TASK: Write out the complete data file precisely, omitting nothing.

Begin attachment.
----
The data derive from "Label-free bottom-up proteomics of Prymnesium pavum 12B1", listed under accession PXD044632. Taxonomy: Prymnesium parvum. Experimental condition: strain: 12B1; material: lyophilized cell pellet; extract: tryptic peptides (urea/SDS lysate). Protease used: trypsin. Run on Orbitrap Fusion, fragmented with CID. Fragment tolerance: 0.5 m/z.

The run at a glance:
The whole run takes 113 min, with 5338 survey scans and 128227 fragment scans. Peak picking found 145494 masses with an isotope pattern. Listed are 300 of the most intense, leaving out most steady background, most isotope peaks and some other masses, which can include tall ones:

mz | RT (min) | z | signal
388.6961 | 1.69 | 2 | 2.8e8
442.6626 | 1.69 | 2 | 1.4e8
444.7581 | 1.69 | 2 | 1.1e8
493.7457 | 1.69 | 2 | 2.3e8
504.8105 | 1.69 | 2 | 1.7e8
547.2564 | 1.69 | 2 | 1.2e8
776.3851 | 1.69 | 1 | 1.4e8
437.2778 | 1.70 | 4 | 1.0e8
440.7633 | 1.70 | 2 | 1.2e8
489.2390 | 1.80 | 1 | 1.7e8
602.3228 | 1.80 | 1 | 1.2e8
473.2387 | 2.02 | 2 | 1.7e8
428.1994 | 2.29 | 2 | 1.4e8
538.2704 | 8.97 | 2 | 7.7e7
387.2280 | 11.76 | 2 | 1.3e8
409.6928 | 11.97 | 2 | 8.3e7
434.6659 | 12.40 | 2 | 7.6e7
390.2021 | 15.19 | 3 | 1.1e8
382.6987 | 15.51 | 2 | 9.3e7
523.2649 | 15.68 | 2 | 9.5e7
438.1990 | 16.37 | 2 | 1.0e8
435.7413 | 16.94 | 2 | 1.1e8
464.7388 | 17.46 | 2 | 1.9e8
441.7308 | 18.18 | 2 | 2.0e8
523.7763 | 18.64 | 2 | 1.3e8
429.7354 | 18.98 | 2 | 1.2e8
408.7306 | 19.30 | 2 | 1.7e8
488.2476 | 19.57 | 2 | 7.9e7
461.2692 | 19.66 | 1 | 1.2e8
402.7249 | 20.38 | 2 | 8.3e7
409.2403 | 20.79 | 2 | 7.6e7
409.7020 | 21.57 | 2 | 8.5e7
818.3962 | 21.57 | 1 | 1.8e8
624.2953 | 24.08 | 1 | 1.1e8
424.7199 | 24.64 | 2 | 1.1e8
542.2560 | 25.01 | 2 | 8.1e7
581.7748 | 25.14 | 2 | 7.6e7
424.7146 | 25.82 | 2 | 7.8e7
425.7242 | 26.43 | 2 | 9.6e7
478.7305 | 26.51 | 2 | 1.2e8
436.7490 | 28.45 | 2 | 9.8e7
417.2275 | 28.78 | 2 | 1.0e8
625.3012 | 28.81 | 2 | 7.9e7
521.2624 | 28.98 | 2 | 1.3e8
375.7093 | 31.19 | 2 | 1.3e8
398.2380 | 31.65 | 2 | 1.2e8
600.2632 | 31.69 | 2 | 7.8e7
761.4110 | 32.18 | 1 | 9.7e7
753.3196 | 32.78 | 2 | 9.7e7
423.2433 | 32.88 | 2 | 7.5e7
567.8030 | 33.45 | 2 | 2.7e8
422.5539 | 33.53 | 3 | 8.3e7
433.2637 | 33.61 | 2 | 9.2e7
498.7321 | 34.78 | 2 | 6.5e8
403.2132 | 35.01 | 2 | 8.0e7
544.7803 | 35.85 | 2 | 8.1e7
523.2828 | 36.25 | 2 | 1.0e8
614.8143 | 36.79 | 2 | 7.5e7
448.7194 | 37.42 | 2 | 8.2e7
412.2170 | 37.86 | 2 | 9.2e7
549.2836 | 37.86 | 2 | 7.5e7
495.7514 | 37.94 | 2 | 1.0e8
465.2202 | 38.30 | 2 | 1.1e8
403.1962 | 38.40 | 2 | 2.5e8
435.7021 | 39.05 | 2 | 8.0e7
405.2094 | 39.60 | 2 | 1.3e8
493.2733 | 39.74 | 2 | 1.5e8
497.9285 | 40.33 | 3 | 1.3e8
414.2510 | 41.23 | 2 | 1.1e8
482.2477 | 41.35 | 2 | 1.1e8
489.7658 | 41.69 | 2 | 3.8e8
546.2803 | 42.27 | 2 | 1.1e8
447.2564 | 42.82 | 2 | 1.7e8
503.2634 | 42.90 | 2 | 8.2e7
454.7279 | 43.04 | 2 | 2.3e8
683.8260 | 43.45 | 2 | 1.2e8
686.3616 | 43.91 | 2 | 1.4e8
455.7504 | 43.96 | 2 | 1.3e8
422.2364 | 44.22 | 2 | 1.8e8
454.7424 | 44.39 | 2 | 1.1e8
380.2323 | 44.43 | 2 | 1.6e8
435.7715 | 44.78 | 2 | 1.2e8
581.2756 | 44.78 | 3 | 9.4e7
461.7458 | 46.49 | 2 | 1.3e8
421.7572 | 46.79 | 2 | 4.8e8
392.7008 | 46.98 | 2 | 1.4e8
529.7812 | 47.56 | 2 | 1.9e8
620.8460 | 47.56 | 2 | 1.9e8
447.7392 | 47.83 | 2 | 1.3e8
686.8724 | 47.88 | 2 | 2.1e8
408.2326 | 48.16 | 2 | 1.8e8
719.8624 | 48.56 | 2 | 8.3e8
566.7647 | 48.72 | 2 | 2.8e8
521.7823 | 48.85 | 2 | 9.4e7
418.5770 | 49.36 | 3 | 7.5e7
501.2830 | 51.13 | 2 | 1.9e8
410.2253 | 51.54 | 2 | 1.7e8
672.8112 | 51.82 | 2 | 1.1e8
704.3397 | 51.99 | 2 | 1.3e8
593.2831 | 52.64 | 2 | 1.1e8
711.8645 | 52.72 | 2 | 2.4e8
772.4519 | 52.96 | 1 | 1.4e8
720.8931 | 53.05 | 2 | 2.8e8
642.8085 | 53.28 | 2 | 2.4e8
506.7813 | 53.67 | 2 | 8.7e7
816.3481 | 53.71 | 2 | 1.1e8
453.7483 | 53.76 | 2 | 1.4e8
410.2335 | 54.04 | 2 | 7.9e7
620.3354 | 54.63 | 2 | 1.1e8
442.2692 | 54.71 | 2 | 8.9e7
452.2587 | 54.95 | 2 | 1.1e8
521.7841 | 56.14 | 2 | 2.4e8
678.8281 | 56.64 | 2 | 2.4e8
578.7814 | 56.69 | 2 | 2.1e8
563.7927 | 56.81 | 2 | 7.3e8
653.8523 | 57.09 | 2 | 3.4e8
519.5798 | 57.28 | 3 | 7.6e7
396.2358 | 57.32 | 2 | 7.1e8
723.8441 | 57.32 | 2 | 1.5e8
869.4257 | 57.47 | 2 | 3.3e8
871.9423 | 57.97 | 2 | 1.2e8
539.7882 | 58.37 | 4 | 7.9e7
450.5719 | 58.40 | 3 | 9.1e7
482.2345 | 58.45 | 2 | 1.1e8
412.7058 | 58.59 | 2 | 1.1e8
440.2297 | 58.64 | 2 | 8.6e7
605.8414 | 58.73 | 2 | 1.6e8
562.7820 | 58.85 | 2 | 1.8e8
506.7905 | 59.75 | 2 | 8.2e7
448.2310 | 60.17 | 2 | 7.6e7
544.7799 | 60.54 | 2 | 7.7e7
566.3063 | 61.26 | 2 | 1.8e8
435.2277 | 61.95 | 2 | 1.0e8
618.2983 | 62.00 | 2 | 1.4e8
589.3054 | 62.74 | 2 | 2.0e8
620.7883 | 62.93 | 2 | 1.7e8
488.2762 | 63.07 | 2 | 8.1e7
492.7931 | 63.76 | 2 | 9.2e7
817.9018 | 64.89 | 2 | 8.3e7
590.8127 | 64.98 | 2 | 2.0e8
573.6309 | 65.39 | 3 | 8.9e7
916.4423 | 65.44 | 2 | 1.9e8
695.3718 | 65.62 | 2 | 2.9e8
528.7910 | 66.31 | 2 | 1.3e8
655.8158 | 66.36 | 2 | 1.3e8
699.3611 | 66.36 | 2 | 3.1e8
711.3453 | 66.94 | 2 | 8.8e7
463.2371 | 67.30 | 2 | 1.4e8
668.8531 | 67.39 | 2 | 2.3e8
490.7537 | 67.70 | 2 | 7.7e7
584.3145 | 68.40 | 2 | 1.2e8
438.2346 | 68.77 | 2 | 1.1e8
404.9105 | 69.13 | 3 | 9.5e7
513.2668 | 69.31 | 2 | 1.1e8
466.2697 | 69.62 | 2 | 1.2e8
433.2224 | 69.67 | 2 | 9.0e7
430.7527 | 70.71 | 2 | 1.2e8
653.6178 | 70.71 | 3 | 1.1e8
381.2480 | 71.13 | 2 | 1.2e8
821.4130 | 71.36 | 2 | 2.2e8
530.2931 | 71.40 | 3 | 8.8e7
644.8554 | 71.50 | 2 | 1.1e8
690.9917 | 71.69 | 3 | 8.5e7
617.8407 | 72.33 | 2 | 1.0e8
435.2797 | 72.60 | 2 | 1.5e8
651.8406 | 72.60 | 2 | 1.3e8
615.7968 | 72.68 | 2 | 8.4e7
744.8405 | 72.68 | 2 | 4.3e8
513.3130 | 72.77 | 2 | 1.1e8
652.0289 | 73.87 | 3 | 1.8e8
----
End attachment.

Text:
The data derive from "Label-free bottom-up proteomics of Prymnesium pavum 12B1", listed under accession PXD044632. Taxonomy: Prymnesium parvum. Experimental condition: strain: 12B1; material: lyophilized cell pellet; extract: tryptic peptides (urea/SDS lysate). Protease used: trypsin. Run on Orbitrap Fusion, fragmented with CID. Fragment tolerance: 0.5 m/z.

The run at a glance:
The whole run takes 113 min, with 5338 survey scans and 128227 fragment scans. Peak picking found 145494 masses with an isotope pattern. Listed are 300 of the most intense, leaving out most steady background, most isotope peaks and some other masses, which can include tall ones:

mz | RT (min) | z | signal
388.6961 | 1.69 | 2 | 2.8e8
442.6626 | 1.69 | 2 | 1.4e8
444.7581 | 1.69 | 2 | 1.1e8
493.7457 | 1.69 | 2 | 2.3e8
504.8105 | 1.69 | 2 | 1.7e8
547.2564 | 1.69 | 2 | 1.2e8
776.3851 | 1.69 | 1 | 1.4e8
437.2778 | 1.70 | 4 | 1.0e8
440.7633 | 1.70 | 2 | 1.2e8
489.2390 | 1.80 | 1 | 1.7e8
602.3228 | 1.80 | 1 | 1.2e8
473.2387 | 2.02 | 2 | 1.7e8
428.1994 | 2.29 | 2 | 1.4e8
538.2704 | 8.97 | 2 | 7.7e7
387.2280 | 11.76 | 2 | 1.3e8
409.6928 | 11.97 | 2 | 8.3e7
434.6659 | 12.40 | 2 | 7.6e7
390.2021 | 15.19 | 3 | 1.1e8
382.6987 | 15.51 | 2 | 9.3e7
523.2649 | 15.68 | 2 | 9.5e7
438.1990 | 16.37 | 2 | 1.0e8
435.7413 | 16.94 | 2 | 1.1e8
464.7388 | 17.46 | 2 | 1.9e8
441.7308 | 18.18 | 2 | 2.0e8
523.7763 | 18.64 | 2 | 1.3e8
429.7354 | 18.98 | 2 | 1.2e8
408.7306 | 19.30 | 2 | 1.7e8
488.2476 | 19.57 | 2 | 7.9e7
461.2692 | 19.66 | 1 | 1.2e8
402.7249 | 20.38 | 2 | 8.3e7
409.2403 | 20.79 | 2 | 7.6e7
409.7020 | 21.57 | 2 | 8.5e7
818.3962 | 21.57 | 1 | 1.8e8
624.2953 | 24.08 | 1 | 1.1e8
424.7199 | 24.64 | 2 | 1.1e8
542.2560 | 25.01 | 2 | 8.1e7
581.7748 | 25.14 | 2 | 7.6e7
424.7146 | 25.82 | 2 | 7.8e7
425.7242 | 26.43 | 2 | 9.6e7
478.7305 | 26.51 | 2 | 1.2e8
436.7490 | 28.45 | 2 | 9.8e7
417.2275 | 28.78 | 2 | 1.0e8
625.3012 | 28.81 | 2 | 7.9e7
521.2624 | 28.98 | 2 | 1.3e8
375.7093 | 31.19 | 2 | 1.3e8
398.2380 | 31.65 | 2 | 1.2e8
600.2632 | 31.69 | 2 | 7.8e7
761.4110 | 32.18 | 1 | 9.7e7
753.3196 | 32.78 | 2 | 9.7e7
423.2433 | 32.88 | 2 | 7.5e7
567.8030 | 33.45 | 2 | 2.7e8
422.5539 | 33.53 | 3 | 8.3e7
433.2637 | 33.61 | 2 | 9.2e7
498.7321 | 34.78 | 2 | 6.5e8
403.2132 | 35.01 | 2 | 8.0e7
544.7803 | 35.85 | 2 | 8.1e7
523.2828 | 36.25 | 2 | 1.0e8
614.8143 | 36.79 | 2 | 7.5e7
448.7194 | 37.42 | 2 | 8.2e7
412.2170 | 37.86 | 2 | 9.2e7
549.2836 | 37.86 | 2 | 7.5e7
495.7514 | 37.94 | 2 | 1.0e8
465.2202 | 38.30 | 2 | 1.1e8
403.1962 | 38.40 | 2 | 2.5e8
435.7021 | 39.05 | 2 | 8.0e7
405.2094 | 39.60 | 2 | 1.3e8
493.2733 | 39.74 | 2 | 1.5e8
497.9285 | 40.33 | 3 | 1.3e8
414.2510 | 41.23 | 2 | 1.1e8
482.2477 | 41.35 | 2 | 1.1e8
489.7658 | 41.69 | 2 | 3.8e8
546.2803 | 42.27 | 2 | 1.1e8
447.2564 | 42.82 | 2 | 1.7e8
503.2634 | 42.90 | 2 | 8.2e7
454.7279 | 43.04 | 2 | 2.3e8
683.8260 | 43.45 | 2 | 1.2e8
686.3616 | 43.91 | 2 | 1.4e8
455.7504 | 43.96 | 2 | 1.3e8
422.2364 | 44.22 | 2 | 1.8e8
454.7424 | 44.39 | 2 | 1.1e8
380.2323 | 44.43 | 2 | 1.6e8
435.7715 | 44.78 | 2 | 1.2e8
581.2756 | 44.78 | 3 | 9.4e7
461.7458 | 46.49 | 2 | 1.3e8
421.7572 | 46.79 | 2 | 4.8e8
392.7008 | 46.98 | 2 | 1.4e8
529.7812 | 47.56 | 2 | 1.9e8
620.8460 | 47.56 | 2 | 1.9e8
447.7392 | 47.83 | 2 | 1.3e8
686.8724 | 47.88 | 2 | 2.1e8
408.2326 | 48.16 | 2 | 1.8e8
719.8624 | 48.56 | 2 | 8.3e8
566.7647 | 48.72 | 2 | 2.8e8
521.7823 | 48.85 | 2 | 9.4e7
418.5770 | 49.36 | 3 | 7.5e7
501.2830 | 51.13 | 2 | 1.9e8
410.2253 | 51.54 | 2 | 1.7e8
672.8112 | 51.82 | 2 | 1.1e8
704.3397 | 51.99 | 2 | 1.3e8
593.2831 | 52.64 | 2 | 1.1e8
711.8645 | 52.72 | 2 | 2.4e8
772.4519 | 52.96 | 1 | 1.4e8
720.8931 | 53.05 | 2 | 2.8e8
642.8085 | 53.28 | 2 | 2.4e8
506.7813 | 53.67 | 2 | 8.7e7
816.3481 | 53.71 | 2 | 1.1e8
453.7483 | 53.76 | 2 | 1.4e8
410.2335 | 54.04 | 2 | 7.9e7
620.3354 | 54.63 | 2 | 1.1e8
442.2692 | 54.71 | 2 | 8.9e7
452.2587 | 54.95 | 2 | 1.1e8
521.7841 | 56.14 | 2 | 2.4e8
678.8281 | 56.64 | 2 | 2.4e8
578.7814 | 56.69 | 2 | 2.1e8
563.7927 | 56.81 | 2 | 7.3e8
653.8523 | 57.09 | 2 | 3.4e8
519.5798 | 57.28 | 3 | 7.6e7
396.2358 | 57.32 | 2 | 7.1e8
723.8441 | 57.32 | 2 | 1.5e8
869.4257 | 57.47 | 2 | 3.3e8
871.9423 | 57.97 | 2 | 1.2e8
539.7882 | 58.37 | 4 | 7.9e7
450.5719 | 58.40 | 3 | 9.1e7
482.2345 | 58.45 | 2 | 1.1e8
412.7058 | 58.59 | 2 | 1.1e8
440.2297 | 58.64 | 2 | 8.6e7
605.8414 | 58.73 | 2 | 1.6e8
562.7820 | 58.85 | 2 | 1.8e8
506.7905 | 59.75 | 2 | 8.2e7
448.2310 | 60.17 | 2 | 7.6e7
544.7799 | 60.54 | 2 | 7.7e7
566.3063 | 61.26 | 2 | 1.8e8
435.2277 | 61.95 | 2 | 1.0e8
618.2983 | 62.00 | 2 | 1.4e8
589.3054 | 62.74 | 2 | 2.0e8
620.7883 | 62.93 | 2 | 1.7e8
488.2762 | 63.07 | 2 | 8.1e7
492.7931 | 63.76 | 2 | 9.2e7
817.9018 | 64.89 | 2 | 8.3e7
590.8127 | 64.98 | 2 | 2.0e8
573.6309 | 65.39 | 3 | 8.9e7
916.4423 | 65.44 | 2 | 1.9e8
695.3718 | 65.62 | 2 | 2.9e8
528.7910 | 66.31 | 2 | 1.3e8
655.8158 | 66.36 | 2 | 1.3e8
699.3611 | 66.36 | 2 | 3.1e8
711.3453 | 66.94 | 2 | 8.8e7
463.2371 | 67.30 | 2 | 1.4e8
668.8531 | 67.39 | 2 | 2.3e8
490.7537 | 67.70 | 2 | 7.7e7
584.3145 | 68.40 | 2 | 1.2e8
438.2346 | 68.77 | 2 | 1.1e8
404.9105 | 69.13 | 3 | 9.5e7
513.2668 | 69.31 | 2 | 1.1e8
466.2697 | 69.62 | 2 | 1.2e8
433.2224 | 69.67 | 2 | 9.0e7
430.7527 | 70.71 | 2 | 1.2e8
653.6178 | 70.71 | 3 | 1.1e8
381.2480 | 71.13 | 2 | 1.2e8
821.4130 | 71.36 | 2 | 2.2e8
530.2931 | 71.40 | 3 | 8.8e7
644.8554 | 71.50 | 2 | 1.1e8
690.9917 | 71.69 | 3 | 8.5e7
617.8407 | 72.33 | 2 | 1.0e8
435.2797 | 72.60 | 2 | 1.5e8
651.8406 | 72.60 | 2 | 1.3e8
615.7968 | 72.68 | 2 | 8.4e7
744.8405 | 72.68 | 2 | 4.3e8
513.3130 | 72.77 | 2 | 1.1e8
652.0289 | 73.87 | 3 | 1.8e8